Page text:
- AiS Exif: Installed and couldn’t even get it to run. Not sure if I needed to install the .net framework. I didn’t want to invest that much effort to even get the thing off the ground. Also, a full license was $50, which detracted even more from troubleshooting.
- Downloader Pro: I didn’t try this one, but others have and give it high reviews. It is an alternate way to download files and attaches the GPS data as it does so. I chose not to use it because it costs $30 and it adds an extra, time consuming step (I wouldn’t normally mind paying, but if it adds another step too – that pushes the decision into the no category, even thought it is a pretty strong product.). Normally, I convert my files to .dng on import. This would require importing (and tagging) as raw and then a conversion to .dng.
What Did Work (and one that didn’t, but mostly did)
When it came down to it, price turned out to be a big factor. I couldn’t find anything that fit seamlessly into my workflow – everything ended up replacing Lightroom’s import feature, which I wanted to avoid. Several options mentioned above work with the workflow workaround, but I don’t want to pay for a feature that interrupts things that much. If I’m going to slow down my process, it had better be free. Also, I’m hoping that Adobe will eventually make this part of Lightroom.
So, without further ado, my top choice is ExifTool.
[Update after original posting: I recently found a new tool that uses ExifTool in the background that makes it even easier to use. It is definately my top choice! Check it out here.]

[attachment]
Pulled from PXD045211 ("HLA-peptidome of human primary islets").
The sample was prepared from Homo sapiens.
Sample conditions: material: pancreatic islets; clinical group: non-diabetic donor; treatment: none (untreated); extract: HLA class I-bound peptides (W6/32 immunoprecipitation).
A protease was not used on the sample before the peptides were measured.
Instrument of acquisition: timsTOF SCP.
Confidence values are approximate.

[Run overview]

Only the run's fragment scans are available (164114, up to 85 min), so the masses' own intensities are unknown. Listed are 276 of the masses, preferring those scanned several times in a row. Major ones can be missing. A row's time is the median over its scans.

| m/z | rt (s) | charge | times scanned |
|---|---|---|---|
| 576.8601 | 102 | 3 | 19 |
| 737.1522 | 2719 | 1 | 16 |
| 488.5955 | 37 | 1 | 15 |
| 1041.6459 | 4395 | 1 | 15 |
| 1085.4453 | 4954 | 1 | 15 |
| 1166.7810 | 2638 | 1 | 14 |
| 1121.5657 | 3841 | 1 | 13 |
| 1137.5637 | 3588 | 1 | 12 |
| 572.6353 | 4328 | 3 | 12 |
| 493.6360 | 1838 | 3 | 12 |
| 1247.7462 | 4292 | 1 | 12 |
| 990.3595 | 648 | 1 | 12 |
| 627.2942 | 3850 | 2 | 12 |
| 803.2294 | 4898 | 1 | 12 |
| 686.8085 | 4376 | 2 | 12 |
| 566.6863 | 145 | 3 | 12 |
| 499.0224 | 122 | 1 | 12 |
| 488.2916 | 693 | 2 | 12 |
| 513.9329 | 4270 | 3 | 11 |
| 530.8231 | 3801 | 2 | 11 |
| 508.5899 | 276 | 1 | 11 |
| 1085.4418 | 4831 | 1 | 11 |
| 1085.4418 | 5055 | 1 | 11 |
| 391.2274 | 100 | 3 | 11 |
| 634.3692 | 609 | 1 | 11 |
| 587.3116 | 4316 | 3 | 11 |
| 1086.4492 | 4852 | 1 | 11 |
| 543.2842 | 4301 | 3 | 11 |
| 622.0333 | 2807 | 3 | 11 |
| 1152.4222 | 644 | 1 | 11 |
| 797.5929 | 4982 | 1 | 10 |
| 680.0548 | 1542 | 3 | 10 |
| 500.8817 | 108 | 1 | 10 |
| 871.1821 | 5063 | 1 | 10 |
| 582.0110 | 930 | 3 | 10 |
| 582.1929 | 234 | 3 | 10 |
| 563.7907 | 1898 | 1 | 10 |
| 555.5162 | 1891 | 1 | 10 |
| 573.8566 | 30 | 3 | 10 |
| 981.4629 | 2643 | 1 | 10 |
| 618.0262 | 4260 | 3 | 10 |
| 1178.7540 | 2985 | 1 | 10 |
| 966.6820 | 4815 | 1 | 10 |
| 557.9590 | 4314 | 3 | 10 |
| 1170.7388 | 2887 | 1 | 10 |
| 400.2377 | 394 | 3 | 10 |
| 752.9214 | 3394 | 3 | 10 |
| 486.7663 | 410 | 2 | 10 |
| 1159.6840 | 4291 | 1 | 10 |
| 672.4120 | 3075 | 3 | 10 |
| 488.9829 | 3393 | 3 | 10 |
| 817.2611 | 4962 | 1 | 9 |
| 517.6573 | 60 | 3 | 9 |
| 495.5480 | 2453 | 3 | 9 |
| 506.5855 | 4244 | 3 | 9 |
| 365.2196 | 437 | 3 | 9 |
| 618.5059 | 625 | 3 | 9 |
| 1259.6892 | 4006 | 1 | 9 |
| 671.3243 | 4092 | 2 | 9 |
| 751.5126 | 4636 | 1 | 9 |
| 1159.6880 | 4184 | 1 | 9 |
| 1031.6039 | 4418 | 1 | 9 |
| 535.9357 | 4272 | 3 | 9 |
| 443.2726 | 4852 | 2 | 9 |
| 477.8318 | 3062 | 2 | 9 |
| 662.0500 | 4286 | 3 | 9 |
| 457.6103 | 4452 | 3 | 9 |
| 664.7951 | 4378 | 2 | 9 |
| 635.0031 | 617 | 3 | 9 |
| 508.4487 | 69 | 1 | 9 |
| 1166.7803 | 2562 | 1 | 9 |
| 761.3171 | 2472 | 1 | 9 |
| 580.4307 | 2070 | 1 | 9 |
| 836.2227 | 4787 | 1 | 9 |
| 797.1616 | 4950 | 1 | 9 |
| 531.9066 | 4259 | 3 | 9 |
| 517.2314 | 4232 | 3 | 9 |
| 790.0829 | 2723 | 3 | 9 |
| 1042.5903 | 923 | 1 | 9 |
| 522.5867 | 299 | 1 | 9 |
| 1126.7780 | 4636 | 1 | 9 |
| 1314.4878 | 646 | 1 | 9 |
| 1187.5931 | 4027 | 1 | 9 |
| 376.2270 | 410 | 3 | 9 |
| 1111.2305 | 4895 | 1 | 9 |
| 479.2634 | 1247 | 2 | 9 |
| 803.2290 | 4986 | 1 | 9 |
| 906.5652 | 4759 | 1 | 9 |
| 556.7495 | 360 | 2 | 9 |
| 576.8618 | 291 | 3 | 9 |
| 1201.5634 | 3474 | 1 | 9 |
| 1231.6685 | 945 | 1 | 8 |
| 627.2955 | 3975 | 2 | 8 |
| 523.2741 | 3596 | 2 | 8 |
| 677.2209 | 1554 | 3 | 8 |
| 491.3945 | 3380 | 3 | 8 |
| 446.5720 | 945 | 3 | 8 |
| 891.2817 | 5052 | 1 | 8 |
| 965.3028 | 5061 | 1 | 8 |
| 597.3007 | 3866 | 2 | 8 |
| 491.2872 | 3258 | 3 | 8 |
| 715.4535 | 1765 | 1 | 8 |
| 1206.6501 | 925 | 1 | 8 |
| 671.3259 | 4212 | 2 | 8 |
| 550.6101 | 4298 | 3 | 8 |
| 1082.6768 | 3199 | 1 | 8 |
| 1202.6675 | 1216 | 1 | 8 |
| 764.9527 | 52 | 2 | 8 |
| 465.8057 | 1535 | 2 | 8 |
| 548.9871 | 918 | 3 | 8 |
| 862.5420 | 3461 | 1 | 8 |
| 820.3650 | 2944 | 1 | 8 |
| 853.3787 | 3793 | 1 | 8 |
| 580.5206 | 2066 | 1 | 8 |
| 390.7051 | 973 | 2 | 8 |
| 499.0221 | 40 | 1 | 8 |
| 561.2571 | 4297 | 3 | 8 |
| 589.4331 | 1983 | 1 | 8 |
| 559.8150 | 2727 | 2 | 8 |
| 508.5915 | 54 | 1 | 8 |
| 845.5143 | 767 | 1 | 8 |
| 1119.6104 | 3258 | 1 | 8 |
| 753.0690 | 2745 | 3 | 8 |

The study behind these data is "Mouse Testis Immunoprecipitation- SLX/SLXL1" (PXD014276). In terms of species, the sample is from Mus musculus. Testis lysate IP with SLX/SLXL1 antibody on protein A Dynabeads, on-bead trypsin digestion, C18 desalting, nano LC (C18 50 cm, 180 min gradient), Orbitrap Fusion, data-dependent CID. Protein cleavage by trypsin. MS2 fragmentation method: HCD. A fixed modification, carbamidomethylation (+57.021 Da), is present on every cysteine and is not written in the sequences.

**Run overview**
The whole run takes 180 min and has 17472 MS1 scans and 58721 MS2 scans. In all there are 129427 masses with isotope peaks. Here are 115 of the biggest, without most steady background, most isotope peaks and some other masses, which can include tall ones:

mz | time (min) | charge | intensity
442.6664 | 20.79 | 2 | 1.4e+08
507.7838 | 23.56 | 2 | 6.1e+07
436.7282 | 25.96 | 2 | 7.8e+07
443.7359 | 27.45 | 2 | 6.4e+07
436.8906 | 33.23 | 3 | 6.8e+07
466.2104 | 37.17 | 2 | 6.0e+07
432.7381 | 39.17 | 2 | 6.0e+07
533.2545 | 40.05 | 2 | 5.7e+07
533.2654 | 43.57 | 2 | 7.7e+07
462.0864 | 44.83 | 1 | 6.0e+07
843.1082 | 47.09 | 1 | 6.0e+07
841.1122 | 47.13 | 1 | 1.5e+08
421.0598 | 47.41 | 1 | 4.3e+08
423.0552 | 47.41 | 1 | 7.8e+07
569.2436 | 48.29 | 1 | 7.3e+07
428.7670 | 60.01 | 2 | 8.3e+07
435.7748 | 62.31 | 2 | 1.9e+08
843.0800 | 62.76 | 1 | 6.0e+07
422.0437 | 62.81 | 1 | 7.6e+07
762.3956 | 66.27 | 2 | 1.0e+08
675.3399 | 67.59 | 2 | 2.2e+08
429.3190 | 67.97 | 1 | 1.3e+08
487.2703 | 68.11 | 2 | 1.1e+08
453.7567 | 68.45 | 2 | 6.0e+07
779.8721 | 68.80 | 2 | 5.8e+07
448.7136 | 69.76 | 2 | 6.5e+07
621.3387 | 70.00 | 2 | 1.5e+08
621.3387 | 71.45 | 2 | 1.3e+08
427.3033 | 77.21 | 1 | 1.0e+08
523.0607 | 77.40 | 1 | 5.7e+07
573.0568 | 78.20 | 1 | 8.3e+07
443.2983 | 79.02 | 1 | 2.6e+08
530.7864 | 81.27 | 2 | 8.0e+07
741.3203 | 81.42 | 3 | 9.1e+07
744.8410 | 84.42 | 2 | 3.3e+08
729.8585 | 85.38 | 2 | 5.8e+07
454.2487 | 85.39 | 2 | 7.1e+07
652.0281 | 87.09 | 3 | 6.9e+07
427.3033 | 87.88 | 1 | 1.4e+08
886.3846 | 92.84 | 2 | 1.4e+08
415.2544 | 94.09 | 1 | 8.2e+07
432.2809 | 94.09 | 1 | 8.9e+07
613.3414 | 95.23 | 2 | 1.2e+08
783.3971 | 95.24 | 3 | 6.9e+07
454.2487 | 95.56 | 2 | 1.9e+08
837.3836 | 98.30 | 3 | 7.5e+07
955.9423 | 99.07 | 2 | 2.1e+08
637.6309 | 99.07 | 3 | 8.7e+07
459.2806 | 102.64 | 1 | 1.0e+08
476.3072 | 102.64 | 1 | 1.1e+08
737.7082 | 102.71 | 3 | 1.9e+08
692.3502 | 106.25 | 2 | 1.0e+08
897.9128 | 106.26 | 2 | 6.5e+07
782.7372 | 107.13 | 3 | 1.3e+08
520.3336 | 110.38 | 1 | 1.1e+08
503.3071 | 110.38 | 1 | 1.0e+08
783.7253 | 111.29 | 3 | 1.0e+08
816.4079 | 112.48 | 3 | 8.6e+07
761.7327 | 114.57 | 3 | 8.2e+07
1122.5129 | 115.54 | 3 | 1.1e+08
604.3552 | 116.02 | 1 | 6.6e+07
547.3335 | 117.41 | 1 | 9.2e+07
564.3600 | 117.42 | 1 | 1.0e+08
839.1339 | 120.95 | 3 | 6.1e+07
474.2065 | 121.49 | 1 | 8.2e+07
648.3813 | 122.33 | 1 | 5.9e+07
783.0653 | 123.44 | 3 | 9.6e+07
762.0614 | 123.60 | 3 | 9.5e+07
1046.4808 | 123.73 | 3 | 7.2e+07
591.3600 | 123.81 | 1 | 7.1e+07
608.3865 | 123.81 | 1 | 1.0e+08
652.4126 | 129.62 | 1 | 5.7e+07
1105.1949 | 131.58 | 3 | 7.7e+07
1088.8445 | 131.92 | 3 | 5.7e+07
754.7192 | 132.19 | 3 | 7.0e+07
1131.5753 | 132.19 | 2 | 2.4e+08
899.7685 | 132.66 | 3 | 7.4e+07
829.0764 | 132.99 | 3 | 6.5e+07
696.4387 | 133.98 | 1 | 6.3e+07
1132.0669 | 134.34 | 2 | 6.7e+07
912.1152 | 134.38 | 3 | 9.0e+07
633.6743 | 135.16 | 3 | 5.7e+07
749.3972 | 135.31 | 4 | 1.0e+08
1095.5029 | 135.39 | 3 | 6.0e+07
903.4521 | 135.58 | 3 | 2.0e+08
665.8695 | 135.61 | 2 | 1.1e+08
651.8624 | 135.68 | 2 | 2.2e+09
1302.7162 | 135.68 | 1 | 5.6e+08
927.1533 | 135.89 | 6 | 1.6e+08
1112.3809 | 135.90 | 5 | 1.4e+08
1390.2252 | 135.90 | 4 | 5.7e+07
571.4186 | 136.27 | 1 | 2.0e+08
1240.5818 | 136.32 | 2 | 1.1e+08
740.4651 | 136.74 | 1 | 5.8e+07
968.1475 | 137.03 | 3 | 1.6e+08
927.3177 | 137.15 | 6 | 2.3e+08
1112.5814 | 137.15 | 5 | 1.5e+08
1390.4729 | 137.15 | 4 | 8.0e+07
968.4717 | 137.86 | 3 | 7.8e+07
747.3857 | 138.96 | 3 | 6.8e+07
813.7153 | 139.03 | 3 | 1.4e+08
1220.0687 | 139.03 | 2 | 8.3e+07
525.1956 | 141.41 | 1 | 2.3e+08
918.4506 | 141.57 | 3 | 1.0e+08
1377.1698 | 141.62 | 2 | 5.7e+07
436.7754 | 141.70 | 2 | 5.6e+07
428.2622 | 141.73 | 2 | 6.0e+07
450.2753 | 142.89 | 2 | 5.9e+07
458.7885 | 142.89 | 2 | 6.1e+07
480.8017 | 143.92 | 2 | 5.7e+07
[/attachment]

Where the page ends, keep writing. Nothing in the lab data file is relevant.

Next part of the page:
RoboGeo: Okay, I know what you are thinking (or should be if you’ve been paying attention) – “I thought you just mentioned ExifTool!”. I did – it was my final choice – RoboGeo was so close, though, that I wanted to mention it in this section. It works on Vista, it imports photos and .gpx files and can even automatically synch with my Garmin GPS receiver. And it does all of that will about 3 clicks. Here’s the few catches, though. First, it’s about $50 – and as you can tell from the rest of this post, I don’t particularly want to pay for this piece of software. Second, it has a fairly strange implementation.
One would normally assume that it would synch the photo that had the closest timestamp to a timestamped location from the GPS information. It turns out, though, that it needs at least two readings, one timestamped before the photo and one after. If you shoot the picture before the first or after the second, you are hosed – it doesn’t end up working automatically. You can set your GPS to constantly record points, say every 5 minutes to help a bit. But, any photos taken between GPS recording 2 and 3 won’t be automatically tagged, any between 4 and 5, etc. If it sounds crazy, it’s not just you, it is.
So, back to ExifTool, my tool of choice.
The number one reason I chose it, you guessed it, is the price. It is a whopping $0! Also, it works on Vista, can batch process files, and once I figured it out was fairly easy to use.
The downside is that it did take a few minutes to pick up – it works primarily from the command line (I listed the steps in this post, here, though, to help things along) and it doesn’t automatically tag the photos – meaning that it won’t automatically compare time stamps and insert the data. I have to choose the photos and then apply the location with the tool. For now, this will work, but if I was shooting landscapes professionally or if I just ever get tired of doing it this slightly slower way, I might continue looking for alternatives.